Internally managed domestic fixed-income assets among the 200 largest U.S. pension funds dropped 19.5% on a market-adjusted basis, and took a back seat to domestic equities, statistics collected for Pensions & Investments' 1996 pension fund directory show.
Internally managed domestic equities reported by the top 200 pension funds went down 12.5% on a market-adjusted basis this year; still, domestic stock is now the dominant asset class among in-house managed pension funds.
Internally managed U.S. equities totaled $285.2 billion as of Sept. 30; domestic bonds totaled $263.7 billion, down from $287.3 billion last year. Internally managed foreign equities went up an impressive 16.9% on a market-adjusted basis, to $25.6 billion, while foreign bonds increased 7.7% to $12.6 billion.
Overall, internally managed assets climbed to $692.85 billion from $647.64 billion a year earlier, according to P&I's survey of the top 200 pension plans. At least 52 large pension funds increased their internal management while 21 decreased it.
The nation's private pension system could be an ``unintended casualty'' of efforts to overhaul the tax code, a report by the American Academy of Actuaries said today. The current tax structure gives incentives to employers and employees to put aside money for pensions, notes Robert E. Heitzman Jr., senior pension fellow. But if ``all forms of savings were given tax-favored treatment, employment-linked pensions would be jeopardized,'' Mr. Heitzman said.
Tomorrow, a Republican task force headed by Jack Kemp is expected to release its tax reform report. The actuaries' group recommends tax proposals include a partial tax credit for employer contributions to pension plans, or mandated employer-sponsored retirement plans.
Indianapolis Power & Light Co. is using Merrill Lynch Consults' Asset Information and Performance Service to review the asset allocation of its $200 million defined benefit plan, said Max Califar, vice president-human resources. AIMS provides investment management performance reviews and manager peer group analysis for use by the plan's pension committee. Changes to the asset allocation may follow.
Harris Investment Management launched its first market-neutral fund, seeding it with a total of $8 million from a pension fund client and part of the cash component of the firm's own collective enhanced equity index fund, said Donald G.M. Coxe, president and CIO. Harris will market the new fund to both pension funds and corporations for their corporate cash. The market-neutral strategy is 50% long stocks and 50% short stocks; it expects to outperform cash-type instruments regardless of stock market movements.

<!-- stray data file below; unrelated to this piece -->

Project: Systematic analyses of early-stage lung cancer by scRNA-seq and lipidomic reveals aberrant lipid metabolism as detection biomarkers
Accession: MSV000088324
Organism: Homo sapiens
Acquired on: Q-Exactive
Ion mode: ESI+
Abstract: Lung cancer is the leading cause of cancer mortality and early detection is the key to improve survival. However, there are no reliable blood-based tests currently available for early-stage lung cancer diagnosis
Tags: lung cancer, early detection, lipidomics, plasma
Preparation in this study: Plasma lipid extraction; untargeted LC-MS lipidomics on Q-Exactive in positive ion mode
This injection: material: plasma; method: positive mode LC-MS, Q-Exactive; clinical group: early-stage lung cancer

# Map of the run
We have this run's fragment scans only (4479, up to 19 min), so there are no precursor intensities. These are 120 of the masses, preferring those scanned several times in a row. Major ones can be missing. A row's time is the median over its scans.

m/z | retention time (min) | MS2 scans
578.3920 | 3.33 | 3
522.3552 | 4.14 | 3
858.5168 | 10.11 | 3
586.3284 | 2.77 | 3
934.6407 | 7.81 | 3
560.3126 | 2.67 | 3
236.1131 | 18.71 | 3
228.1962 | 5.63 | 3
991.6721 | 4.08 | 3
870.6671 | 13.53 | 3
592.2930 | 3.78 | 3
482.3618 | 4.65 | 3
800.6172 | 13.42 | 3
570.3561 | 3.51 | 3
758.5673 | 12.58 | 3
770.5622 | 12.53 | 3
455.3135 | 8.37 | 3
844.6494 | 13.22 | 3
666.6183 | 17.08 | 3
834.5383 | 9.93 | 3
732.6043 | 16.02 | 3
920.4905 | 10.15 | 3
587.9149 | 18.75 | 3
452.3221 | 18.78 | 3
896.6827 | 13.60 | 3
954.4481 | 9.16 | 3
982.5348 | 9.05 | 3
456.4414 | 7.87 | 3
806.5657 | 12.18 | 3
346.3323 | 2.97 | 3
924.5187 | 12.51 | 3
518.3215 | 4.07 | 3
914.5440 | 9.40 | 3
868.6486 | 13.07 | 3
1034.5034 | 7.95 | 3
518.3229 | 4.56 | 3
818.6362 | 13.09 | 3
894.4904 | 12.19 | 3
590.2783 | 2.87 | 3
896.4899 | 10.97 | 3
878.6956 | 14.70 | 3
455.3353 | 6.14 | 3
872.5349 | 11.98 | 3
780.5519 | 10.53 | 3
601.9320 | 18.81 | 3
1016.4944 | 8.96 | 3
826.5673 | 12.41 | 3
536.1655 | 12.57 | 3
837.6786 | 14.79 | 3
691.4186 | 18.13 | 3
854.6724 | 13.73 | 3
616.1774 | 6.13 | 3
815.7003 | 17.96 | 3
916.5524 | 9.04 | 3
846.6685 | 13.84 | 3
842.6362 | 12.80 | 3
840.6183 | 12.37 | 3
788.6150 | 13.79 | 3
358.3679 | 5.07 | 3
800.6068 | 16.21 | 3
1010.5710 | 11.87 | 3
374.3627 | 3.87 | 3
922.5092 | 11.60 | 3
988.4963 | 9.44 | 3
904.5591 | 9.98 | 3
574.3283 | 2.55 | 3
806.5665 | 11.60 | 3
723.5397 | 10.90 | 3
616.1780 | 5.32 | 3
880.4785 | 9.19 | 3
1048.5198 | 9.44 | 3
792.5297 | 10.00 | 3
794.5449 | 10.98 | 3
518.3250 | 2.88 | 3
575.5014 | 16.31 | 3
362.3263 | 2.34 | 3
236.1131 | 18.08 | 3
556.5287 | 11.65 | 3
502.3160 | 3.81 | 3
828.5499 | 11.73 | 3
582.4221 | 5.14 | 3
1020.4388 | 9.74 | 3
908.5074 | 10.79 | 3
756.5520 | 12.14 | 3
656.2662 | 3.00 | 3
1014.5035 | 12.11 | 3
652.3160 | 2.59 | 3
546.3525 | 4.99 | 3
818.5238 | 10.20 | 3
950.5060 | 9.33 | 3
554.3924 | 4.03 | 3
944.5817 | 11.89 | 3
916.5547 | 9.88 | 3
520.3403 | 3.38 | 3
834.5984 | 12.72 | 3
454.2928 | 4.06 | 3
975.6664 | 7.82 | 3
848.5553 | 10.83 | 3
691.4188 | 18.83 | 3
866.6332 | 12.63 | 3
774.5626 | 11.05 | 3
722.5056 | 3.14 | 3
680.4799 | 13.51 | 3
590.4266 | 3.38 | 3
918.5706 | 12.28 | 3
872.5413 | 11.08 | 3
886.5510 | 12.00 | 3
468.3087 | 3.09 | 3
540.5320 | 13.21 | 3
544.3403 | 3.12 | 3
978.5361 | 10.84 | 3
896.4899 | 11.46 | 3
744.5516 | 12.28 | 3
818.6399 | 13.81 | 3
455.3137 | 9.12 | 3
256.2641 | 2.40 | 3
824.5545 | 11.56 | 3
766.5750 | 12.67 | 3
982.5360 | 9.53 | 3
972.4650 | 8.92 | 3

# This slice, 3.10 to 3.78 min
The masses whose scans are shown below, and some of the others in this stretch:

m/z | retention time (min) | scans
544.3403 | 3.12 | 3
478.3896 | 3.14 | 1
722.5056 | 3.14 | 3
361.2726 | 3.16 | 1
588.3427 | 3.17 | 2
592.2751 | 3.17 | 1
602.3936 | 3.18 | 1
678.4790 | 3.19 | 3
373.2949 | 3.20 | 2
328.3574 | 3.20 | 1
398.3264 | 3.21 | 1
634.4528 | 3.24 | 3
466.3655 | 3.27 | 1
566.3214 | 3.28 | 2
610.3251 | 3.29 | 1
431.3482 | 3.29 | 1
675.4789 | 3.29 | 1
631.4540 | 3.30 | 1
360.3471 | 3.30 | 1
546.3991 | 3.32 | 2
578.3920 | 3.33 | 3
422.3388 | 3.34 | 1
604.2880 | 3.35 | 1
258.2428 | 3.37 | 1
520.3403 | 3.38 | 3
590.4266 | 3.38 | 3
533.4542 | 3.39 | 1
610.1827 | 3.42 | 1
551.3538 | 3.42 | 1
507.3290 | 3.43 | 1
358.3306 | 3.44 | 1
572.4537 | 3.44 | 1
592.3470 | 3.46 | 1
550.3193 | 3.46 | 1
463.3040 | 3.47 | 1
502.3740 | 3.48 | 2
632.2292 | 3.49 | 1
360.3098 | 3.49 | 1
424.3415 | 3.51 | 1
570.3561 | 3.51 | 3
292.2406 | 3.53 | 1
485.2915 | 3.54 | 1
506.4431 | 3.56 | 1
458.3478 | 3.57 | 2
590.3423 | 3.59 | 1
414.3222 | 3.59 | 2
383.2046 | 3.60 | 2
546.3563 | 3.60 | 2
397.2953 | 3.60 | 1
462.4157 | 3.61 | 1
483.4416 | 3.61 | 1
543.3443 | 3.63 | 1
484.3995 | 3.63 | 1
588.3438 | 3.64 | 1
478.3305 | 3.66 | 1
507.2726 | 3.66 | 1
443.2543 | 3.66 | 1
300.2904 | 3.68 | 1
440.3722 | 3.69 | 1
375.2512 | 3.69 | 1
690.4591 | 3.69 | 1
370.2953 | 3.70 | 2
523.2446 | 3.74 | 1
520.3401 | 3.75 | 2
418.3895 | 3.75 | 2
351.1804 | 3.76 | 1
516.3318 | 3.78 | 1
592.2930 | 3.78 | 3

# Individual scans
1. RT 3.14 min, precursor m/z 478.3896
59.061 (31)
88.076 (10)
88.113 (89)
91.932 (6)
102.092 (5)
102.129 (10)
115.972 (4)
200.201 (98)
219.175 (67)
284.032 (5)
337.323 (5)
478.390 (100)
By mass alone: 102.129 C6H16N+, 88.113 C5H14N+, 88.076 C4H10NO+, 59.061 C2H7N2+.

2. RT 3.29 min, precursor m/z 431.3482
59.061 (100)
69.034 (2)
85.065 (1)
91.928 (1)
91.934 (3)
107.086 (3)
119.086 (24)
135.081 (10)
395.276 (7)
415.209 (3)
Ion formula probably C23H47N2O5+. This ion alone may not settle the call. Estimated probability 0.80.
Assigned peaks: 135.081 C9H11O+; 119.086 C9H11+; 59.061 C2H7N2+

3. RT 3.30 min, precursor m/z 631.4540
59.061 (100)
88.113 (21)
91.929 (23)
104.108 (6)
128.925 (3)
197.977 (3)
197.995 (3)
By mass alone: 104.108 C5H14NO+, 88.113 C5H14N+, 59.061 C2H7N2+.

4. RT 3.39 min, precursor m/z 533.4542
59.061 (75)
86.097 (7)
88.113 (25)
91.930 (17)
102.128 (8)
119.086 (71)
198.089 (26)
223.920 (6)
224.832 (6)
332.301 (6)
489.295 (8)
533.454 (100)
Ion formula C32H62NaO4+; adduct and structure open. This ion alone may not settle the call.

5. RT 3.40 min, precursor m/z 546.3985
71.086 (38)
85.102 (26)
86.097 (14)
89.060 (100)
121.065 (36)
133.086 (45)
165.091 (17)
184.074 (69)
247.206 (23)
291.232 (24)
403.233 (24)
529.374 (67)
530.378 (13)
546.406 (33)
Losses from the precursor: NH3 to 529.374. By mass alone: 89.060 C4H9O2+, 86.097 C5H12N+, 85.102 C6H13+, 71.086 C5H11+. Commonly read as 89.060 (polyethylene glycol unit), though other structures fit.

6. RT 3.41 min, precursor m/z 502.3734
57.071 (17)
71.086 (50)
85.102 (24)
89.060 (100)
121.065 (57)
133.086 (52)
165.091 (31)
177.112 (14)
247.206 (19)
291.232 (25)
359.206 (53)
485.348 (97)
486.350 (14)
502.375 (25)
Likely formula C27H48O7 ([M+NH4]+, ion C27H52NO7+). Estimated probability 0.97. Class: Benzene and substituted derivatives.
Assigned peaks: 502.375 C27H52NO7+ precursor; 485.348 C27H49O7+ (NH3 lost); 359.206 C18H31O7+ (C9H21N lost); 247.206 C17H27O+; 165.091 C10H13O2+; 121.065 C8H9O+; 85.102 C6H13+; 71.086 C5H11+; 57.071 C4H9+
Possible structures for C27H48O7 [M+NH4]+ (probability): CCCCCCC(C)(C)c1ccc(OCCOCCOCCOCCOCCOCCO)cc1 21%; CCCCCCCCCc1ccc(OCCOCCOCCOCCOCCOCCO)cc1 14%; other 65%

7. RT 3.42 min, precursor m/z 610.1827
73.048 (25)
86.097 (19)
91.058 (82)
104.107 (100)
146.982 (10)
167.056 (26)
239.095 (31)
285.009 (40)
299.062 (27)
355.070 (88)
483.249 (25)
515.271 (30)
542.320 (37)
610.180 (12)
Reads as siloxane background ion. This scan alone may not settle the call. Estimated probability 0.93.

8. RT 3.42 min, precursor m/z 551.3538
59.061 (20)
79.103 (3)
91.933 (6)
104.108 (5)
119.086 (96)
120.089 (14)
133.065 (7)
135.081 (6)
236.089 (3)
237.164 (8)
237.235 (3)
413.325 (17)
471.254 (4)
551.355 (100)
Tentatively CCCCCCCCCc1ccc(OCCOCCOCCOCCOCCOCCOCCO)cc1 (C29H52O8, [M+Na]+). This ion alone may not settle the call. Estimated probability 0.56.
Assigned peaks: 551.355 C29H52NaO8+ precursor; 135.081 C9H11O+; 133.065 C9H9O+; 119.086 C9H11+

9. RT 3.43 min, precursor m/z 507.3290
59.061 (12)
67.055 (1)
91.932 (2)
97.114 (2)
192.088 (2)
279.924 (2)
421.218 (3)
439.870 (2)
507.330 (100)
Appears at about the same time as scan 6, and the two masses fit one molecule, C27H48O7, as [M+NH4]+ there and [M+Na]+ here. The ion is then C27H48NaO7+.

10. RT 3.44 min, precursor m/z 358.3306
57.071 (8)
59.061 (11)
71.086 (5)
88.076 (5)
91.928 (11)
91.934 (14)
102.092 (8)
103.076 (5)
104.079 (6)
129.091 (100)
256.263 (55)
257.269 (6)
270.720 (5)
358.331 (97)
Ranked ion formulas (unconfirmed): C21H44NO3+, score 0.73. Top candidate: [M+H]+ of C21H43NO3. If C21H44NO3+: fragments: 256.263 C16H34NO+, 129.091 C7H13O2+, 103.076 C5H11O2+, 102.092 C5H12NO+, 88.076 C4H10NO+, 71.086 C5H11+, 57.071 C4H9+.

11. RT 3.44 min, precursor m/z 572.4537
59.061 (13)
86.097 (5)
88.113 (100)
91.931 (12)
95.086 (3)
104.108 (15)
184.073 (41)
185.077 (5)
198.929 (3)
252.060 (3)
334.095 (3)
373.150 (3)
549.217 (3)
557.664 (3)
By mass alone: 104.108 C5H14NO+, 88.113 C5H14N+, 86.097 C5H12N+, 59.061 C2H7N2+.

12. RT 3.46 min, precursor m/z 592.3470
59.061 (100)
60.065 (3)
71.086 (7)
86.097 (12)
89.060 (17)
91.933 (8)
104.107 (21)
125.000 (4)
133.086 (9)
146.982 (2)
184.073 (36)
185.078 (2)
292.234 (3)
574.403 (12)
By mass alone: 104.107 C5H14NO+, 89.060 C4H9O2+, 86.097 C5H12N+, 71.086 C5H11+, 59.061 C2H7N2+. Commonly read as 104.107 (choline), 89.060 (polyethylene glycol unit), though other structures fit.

Hong Kong pension funds averaged returns of about 16% in 1995, said A. Grahame Stott, Watson Wyatt Worldwide's regional director, Asia Pacific. That's up from -5% in 1994, but down from about 40% in 1993.
The 1995 returns were ``not brilliant,'' but they exceeded salary inflation in Hong Kong, which is running about 11%, he said.
One of the big surprises of early 1996 could be a sudden decoupling of the stock and bond markets, and the year will belong to stock pickers, rather than theme investors, said David Shulman, Salomon Brothers' chief economist. In his latest report to clients, Mr. Shulman notes the Federal Reserve's seeming success in controlling inflation is removing it as a factor in the correlation between stocks and bonds, so investors will bid up stocks and sell down bonds if the economy looks good, and reverse that order if it looks bad.
Several events could trigger a sudden decoupling, mainly a rise in fears of recession and more worries about the outlook for profits, the report said. But Mr. Shulman points out he doesn't expect a recession in 1996, so any fears would be overblown and the decoupling modest.
Meanwhile, 1996 will be a stock-pickers' market, said Mr. Shulman. He is maintaining his recommended allocation of 50% stocks, 35% bonds and 15% cash for balanced portfolios; he favors a mixed portfolio of oil service, consumer growth and value-oriented stocks.
The stock market will turn in a ``comfortable'' return of 8% to 11% this year, although it will be volatile, predicts Peter Anderson, chief investment officer, IDS Advisory Group. Technology stocks will be the most attractive sector. Among the best, he cites in a news release, are Intel, Compaq and Cisco Systems.
Also, he said financial stocks, particularly, Citicorp, First Chicago and NationsBank, will do well. Inflation will be 3%, he forecasts. (Last year, it was an estimated 2.74%, according to Ibbotson Associates.)
By the end of 1996, short-term interest rates will be 4% and long rates will 5.5%, he forecasts. The rates are now, respectively, about 5% and 6.3%.
Janie S. Kass resigned as director-investment consulting services at Kwasha Lipton to join Jacobs Levy Equity Management as director of client services, a new position.
A Kwasha spokesman said the firm is seeking a replacement for Ms. Kass, but no timetable has been established